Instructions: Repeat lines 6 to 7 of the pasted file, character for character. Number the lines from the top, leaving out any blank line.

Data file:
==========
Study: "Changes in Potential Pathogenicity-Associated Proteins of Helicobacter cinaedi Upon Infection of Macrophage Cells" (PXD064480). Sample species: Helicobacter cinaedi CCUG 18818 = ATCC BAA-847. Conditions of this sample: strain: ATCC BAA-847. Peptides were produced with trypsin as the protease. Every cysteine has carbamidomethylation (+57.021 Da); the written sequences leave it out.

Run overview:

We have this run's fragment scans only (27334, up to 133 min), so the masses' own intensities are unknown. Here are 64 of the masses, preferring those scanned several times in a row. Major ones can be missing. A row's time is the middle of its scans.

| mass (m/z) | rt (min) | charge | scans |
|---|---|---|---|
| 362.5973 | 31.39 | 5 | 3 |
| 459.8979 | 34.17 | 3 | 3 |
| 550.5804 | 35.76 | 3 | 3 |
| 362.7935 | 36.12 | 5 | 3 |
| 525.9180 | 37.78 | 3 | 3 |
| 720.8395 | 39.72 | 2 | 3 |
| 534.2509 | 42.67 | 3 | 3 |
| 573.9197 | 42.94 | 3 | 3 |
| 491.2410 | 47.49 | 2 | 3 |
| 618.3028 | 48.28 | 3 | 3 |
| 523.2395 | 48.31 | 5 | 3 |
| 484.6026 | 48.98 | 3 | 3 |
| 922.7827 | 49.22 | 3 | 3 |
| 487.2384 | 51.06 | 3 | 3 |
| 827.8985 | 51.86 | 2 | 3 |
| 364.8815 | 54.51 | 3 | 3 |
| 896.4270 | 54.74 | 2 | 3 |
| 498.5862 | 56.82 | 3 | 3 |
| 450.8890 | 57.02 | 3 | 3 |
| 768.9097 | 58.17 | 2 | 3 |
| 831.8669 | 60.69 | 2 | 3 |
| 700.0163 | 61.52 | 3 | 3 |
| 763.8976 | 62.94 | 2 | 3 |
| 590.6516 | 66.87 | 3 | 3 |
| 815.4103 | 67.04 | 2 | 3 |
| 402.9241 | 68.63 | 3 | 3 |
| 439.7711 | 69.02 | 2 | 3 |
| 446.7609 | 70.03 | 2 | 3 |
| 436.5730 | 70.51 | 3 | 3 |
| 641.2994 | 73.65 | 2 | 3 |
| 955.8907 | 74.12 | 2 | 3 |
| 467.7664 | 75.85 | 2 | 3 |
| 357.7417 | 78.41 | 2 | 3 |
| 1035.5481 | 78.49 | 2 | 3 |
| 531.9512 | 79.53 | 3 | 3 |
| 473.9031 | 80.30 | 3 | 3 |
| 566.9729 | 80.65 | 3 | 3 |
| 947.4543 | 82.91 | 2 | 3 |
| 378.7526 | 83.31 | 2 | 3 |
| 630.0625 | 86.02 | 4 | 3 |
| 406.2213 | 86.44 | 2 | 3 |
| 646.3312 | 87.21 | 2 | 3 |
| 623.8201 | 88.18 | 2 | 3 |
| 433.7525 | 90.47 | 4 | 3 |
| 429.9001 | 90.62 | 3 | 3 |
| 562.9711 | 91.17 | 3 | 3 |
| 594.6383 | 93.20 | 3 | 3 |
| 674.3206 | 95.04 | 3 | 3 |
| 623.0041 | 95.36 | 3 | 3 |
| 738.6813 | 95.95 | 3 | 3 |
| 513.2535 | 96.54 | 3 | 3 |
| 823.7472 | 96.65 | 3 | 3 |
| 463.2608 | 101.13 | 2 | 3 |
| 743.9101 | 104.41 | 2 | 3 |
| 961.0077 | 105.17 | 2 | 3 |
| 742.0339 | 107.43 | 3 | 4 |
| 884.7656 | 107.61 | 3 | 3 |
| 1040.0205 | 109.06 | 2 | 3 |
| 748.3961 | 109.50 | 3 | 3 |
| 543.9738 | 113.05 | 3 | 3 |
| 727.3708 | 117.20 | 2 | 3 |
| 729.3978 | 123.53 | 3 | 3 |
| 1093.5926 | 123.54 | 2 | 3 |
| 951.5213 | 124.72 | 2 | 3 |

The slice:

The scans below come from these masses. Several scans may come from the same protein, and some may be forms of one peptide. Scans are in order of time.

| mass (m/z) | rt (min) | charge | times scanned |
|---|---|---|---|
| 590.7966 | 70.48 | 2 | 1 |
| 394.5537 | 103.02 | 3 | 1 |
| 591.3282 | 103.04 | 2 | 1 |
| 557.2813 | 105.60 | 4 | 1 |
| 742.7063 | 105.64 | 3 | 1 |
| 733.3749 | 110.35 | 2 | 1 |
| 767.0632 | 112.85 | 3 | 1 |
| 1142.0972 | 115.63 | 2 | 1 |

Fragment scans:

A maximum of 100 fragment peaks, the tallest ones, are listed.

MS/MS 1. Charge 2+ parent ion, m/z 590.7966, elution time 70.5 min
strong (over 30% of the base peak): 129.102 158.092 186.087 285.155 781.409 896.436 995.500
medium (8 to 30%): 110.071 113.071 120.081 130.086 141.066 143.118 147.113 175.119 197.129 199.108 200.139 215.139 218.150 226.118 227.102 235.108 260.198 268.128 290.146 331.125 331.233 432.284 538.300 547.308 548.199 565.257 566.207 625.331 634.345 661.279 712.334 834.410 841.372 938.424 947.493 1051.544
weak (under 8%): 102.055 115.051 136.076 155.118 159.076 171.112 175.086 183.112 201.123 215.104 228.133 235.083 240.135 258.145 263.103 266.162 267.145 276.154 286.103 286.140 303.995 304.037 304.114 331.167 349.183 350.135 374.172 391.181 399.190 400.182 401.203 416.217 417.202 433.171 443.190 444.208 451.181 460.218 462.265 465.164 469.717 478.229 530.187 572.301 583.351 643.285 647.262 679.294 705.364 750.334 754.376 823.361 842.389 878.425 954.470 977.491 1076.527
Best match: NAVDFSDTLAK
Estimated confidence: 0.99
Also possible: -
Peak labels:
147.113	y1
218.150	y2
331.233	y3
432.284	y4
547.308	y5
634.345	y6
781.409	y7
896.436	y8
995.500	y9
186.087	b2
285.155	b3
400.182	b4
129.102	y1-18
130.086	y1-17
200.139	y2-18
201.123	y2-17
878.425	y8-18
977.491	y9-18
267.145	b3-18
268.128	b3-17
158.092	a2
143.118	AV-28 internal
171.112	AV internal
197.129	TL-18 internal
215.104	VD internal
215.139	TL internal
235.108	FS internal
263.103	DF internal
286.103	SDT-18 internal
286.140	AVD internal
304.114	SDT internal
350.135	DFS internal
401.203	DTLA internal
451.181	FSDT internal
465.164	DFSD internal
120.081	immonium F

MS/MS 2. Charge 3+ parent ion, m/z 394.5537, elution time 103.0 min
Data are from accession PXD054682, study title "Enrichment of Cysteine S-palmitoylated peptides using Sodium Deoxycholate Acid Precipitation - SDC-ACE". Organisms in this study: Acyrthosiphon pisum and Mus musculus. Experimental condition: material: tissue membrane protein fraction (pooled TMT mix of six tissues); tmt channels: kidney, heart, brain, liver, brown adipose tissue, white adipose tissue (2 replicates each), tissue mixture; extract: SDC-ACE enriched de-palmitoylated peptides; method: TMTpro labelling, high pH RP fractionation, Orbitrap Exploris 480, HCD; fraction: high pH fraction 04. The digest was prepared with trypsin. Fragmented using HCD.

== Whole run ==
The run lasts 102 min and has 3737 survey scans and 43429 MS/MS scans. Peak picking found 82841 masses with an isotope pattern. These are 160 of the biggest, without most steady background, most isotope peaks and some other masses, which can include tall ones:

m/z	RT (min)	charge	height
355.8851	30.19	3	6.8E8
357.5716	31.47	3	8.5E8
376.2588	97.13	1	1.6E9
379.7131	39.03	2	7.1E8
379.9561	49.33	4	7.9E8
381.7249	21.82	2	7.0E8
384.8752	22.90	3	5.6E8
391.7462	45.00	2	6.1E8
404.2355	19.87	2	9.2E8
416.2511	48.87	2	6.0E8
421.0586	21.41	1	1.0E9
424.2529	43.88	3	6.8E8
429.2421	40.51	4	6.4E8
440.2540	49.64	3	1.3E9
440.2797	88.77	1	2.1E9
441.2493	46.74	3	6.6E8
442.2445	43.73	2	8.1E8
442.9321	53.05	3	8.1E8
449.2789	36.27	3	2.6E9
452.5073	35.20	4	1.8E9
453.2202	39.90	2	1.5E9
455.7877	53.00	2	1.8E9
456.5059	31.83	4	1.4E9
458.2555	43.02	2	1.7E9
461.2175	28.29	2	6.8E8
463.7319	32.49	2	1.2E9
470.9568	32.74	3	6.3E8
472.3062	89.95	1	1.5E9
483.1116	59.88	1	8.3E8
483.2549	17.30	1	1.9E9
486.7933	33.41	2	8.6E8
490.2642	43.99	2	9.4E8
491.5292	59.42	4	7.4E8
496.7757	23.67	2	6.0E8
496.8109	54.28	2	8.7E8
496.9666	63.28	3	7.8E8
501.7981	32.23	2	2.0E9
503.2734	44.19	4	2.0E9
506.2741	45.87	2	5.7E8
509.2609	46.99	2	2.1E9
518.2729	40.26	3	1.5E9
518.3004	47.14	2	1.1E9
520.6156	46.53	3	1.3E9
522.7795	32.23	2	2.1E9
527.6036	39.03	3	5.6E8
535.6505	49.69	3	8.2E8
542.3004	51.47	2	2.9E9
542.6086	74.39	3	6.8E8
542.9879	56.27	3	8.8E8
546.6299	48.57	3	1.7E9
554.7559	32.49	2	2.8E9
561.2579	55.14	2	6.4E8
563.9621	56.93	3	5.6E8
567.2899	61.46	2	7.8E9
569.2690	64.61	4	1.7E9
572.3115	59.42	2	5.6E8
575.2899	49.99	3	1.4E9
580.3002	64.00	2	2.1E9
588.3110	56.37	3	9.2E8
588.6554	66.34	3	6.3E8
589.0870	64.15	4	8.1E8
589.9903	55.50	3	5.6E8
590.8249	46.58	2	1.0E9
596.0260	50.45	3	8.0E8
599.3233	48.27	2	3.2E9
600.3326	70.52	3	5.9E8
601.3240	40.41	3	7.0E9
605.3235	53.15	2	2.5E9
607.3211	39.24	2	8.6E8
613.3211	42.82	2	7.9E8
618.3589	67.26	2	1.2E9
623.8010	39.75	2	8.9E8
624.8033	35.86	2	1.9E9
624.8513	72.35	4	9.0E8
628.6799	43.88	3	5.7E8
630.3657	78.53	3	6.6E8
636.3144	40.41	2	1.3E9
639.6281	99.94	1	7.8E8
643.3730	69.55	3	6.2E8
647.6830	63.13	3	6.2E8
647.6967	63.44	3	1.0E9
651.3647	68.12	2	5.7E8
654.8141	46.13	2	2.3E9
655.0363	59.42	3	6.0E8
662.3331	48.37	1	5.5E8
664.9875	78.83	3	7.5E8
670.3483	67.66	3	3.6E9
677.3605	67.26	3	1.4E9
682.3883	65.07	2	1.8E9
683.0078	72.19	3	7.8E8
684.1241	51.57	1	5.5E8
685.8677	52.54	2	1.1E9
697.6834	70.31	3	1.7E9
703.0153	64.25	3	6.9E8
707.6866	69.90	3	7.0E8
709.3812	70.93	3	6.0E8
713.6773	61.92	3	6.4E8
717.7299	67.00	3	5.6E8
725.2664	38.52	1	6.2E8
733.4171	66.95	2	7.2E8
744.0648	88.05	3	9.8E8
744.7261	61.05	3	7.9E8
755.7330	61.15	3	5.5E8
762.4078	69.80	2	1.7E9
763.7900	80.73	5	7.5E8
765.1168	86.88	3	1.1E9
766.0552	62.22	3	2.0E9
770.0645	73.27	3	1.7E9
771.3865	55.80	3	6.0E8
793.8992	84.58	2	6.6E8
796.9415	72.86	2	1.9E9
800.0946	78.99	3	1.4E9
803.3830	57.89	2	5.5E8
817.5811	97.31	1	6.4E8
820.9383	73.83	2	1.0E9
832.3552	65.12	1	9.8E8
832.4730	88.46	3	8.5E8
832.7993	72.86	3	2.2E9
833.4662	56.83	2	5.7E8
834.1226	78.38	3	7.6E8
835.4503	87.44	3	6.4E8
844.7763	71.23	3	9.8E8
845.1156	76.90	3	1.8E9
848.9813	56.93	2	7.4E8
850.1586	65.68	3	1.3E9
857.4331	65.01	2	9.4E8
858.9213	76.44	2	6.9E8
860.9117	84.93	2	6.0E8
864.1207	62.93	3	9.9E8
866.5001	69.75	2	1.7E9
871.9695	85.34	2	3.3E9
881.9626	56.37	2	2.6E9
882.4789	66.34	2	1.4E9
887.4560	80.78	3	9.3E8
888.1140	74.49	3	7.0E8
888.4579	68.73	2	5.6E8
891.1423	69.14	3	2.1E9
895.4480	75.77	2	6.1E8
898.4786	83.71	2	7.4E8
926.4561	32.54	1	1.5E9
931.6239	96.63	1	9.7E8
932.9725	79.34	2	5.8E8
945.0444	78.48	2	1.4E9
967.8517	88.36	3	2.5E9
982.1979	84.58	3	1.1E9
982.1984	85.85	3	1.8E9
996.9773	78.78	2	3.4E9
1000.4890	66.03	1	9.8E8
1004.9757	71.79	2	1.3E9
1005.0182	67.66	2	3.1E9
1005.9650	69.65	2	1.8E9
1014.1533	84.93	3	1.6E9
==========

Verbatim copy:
| 362.5973 | 31.39 | 5 | 3 |
| 459.8979 | 34.17 | 3 | 3 |